# Radical of a Lie algebra

In the mathematical field of Lie theory, the radical of a Lie algebra ${\displaystyle {\mathfrak {g}}}$ is the largest solvable ideal of ${\displaystyle {\mathfrak {g}}.}$[1]

## Definition

Let ${\displaystyle k}$ be a field and let ${\displaystyle {\mathfrak {g}}}$ be a finite-dimensional Lie algebra over ${\displaystyle k}$. There exists a unique maximal solvable ideal, called the radical, for the following reason.

Firstly let ${\displaystyle {\mathfrak {a}}}$ and ${\displaystyle {\mathfrak {b}}}$ be two solvable ideals of ${\displaystyle {\mathfrak {g}}}$. Then ${\displaystyle {\mathfrak {a}}+{\mathfrak {b}}}$ is again an ideal of ${\displaystyle {\mathfrak {g}}}$, and it is solvable because it is an extension of ${\displaystyle ({\mathfrak {a}}+{\mathfrak {b}})/{\mathfrak {a}}\simeq {\mathfrak {b}}/({\mathfrak {a}}\cap {\mathfrak {b}})}$ by ${\displaystyle {\mathfrak {a}}}$. Now consider the sum of all the solvable ideals of ${\displaystyle {\mathfrak {g}}}$. It is nonempty since ${\displaystyle \{0\}}$ is a solvable ideal, and it is a solvable ideal by the sum property just derived. Clearly it is the unique maximal solvable ideal.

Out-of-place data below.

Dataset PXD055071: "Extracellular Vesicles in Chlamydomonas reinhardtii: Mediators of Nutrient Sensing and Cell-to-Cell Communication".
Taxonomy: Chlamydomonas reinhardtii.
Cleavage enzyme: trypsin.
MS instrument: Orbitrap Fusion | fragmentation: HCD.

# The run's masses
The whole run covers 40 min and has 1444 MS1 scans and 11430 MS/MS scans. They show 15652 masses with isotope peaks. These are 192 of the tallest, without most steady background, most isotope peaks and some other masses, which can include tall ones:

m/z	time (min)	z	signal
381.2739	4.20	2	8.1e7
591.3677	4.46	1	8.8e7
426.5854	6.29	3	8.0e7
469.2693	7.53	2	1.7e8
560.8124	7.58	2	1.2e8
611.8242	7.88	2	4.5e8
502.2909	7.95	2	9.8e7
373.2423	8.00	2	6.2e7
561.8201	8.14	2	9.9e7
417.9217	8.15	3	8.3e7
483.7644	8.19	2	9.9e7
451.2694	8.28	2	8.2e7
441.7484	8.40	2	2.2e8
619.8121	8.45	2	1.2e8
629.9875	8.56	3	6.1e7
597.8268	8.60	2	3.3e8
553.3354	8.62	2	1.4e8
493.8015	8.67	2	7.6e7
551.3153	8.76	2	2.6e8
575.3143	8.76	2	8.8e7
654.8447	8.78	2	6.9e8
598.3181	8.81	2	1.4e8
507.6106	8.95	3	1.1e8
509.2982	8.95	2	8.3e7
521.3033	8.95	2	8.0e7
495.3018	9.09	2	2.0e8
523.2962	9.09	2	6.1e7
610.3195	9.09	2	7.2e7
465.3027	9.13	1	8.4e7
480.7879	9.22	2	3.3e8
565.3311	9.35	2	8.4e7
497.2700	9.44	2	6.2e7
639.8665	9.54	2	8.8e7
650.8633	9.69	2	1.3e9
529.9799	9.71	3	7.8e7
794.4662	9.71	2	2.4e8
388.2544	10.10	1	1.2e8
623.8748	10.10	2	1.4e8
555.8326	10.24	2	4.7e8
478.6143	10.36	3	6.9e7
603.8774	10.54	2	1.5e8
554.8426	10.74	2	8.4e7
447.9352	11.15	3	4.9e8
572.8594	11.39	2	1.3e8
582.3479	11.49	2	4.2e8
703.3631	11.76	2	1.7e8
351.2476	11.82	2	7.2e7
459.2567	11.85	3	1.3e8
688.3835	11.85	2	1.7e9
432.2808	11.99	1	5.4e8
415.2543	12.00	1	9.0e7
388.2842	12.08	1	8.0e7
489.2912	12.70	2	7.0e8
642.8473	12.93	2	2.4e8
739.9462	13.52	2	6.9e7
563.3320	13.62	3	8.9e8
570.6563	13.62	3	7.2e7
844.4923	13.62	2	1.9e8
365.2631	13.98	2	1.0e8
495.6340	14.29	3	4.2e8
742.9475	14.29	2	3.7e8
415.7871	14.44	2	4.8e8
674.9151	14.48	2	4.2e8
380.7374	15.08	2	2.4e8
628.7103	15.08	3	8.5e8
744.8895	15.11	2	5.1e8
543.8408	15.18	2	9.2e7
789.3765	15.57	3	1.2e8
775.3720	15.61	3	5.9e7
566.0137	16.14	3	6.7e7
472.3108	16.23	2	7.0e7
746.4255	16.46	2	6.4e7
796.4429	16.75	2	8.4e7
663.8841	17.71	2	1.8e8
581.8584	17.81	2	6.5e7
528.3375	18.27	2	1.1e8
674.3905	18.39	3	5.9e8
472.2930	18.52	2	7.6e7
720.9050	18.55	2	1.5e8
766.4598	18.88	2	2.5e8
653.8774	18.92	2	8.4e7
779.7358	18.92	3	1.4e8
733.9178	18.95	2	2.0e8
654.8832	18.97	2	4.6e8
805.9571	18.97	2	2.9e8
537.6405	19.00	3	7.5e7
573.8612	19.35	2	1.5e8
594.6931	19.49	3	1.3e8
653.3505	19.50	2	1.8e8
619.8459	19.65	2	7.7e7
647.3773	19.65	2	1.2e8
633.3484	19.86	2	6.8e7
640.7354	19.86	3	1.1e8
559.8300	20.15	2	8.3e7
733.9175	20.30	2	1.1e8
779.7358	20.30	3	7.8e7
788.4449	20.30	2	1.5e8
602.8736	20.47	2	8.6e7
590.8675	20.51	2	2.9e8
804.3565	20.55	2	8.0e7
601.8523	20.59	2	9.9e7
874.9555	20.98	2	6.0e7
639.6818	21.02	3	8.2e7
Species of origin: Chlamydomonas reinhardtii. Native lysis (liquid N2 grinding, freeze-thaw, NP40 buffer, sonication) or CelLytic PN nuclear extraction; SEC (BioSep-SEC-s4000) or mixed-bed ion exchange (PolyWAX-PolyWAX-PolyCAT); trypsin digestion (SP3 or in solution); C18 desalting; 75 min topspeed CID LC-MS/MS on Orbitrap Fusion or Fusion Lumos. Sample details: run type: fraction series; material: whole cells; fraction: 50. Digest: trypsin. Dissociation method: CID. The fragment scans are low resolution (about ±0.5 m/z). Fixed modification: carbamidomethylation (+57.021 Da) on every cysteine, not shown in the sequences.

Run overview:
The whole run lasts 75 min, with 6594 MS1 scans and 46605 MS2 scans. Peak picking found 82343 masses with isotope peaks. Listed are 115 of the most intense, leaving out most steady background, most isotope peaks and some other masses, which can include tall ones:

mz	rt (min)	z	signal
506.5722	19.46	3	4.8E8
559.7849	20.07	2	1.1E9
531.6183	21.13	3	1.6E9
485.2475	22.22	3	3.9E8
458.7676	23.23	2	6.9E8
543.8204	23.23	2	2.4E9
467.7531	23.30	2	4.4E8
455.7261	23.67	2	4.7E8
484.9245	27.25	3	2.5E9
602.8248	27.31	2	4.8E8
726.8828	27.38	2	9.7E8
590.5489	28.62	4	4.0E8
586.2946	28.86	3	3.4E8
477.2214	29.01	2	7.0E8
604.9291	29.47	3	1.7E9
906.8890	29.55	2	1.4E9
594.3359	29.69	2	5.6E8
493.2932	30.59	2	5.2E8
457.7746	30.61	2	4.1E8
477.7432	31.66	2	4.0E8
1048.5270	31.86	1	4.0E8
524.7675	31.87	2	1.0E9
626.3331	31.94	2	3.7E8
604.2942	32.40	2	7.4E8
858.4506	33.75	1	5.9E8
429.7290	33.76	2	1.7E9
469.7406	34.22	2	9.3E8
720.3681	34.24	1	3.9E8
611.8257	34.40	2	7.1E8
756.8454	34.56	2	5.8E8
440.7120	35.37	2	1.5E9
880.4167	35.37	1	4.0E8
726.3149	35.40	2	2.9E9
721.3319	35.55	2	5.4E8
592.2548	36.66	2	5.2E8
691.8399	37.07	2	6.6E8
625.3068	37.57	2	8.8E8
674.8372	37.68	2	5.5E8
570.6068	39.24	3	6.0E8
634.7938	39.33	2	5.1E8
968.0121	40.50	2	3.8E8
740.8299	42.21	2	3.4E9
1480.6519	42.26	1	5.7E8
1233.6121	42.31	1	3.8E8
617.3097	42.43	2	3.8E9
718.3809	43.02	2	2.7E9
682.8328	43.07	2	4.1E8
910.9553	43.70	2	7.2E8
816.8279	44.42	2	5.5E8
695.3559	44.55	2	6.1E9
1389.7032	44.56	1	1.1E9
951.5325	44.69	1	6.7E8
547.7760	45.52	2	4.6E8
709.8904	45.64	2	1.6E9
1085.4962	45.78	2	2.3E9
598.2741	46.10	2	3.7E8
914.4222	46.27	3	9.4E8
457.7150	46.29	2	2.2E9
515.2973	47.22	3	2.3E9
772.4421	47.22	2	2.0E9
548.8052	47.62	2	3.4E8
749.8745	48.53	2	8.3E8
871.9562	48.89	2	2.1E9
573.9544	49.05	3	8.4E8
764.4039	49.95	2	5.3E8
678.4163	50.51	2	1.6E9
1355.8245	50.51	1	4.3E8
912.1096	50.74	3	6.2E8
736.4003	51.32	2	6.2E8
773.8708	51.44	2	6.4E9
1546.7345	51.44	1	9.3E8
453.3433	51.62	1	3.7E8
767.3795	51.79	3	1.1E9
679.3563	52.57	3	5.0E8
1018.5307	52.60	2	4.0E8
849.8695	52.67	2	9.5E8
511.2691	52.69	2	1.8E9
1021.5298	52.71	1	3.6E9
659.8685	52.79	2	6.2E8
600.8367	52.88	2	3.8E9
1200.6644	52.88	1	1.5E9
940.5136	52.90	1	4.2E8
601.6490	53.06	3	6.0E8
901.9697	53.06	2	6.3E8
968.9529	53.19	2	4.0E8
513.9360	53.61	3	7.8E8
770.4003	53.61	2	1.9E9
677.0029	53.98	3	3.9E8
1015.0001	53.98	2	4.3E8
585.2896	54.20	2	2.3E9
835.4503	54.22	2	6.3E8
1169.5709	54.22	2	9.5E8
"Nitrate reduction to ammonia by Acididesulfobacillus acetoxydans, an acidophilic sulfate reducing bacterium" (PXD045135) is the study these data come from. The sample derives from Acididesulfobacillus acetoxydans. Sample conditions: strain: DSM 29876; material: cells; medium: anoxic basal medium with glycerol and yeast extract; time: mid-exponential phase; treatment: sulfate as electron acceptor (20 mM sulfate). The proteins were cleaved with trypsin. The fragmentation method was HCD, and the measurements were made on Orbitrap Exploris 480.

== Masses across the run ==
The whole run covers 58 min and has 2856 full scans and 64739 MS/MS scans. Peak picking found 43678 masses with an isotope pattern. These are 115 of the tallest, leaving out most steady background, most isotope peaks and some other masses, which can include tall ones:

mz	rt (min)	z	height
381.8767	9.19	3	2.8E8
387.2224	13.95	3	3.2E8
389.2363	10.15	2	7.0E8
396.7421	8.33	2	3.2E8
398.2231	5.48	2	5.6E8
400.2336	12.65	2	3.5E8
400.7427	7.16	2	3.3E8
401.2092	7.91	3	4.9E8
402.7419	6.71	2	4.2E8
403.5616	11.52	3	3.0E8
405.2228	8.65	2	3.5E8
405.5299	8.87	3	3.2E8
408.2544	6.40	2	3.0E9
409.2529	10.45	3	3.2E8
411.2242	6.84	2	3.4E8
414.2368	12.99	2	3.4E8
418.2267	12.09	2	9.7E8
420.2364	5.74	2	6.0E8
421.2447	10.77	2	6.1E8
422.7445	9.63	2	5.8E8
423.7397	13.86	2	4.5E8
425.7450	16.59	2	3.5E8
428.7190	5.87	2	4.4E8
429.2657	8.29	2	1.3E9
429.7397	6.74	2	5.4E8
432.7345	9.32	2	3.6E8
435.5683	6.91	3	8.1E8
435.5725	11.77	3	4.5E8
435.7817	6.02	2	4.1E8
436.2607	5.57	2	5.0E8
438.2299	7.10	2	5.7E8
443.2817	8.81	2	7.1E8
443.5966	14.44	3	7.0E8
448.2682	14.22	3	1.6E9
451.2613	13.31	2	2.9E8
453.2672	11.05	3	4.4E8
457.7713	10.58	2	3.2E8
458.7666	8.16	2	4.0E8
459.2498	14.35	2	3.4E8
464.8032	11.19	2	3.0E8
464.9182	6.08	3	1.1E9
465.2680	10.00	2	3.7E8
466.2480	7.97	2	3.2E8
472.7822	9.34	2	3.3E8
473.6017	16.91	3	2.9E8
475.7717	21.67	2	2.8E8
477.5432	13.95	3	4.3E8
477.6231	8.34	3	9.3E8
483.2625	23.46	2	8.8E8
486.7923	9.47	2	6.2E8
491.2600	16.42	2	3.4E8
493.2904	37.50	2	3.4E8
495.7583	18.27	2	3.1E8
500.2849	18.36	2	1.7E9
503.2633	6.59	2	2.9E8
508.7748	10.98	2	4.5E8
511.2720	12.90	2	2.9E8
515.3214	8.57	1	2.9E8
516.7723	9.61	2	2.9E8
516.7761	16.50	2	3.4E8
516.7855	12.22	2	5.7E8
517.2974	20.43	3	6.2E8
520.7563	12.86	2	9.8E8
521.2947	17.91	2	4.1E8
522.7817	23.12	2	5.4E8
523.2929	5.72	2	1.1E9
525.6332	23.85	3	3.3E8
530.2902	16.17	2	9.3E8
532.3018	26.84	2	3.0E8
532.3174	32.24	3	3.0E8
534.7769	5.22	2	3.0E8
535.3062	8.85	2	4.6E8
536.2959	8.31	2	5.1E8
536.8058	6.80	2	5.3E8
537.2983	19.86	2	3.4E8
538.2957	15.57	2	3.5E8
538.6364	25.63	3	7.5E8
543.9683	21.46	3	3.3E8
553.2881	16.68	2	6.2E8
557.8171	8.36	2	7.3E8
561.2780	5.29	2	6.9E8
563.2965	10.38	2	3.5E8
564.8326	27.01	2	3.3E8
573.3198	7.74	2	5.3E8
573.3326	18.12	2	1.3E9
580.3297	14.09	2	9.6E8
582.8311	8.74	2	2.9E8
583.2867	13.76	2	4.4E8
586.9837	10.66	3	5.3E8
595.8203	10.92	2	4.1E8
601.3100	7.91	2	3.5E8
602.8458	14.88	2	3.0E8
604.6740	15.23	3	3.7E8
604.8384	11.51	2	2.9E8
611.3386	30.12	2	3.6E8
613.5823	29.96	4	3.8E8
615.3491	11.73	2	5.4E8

## Related concepts

• A Lie algebra is semisimple if and only if its radical is ${\displaystyle 0}$.
• A Lie algebra is reductive if and only if its radical equals its center.

## References

1. ^ Hazewinkel, Michiel; Gubareni, Nadiya; Kirichenko, V. V. (2010), Algebras, Rings and Modules: Lie Algebras and Hopf Algebras, Mathematical Surveys and Monographs, 168, Providence, RI: American Mathematical Society, p. 15, doi:10.1090/surv/168, ISBN 978-0-8218-5262-0, MR 2724822.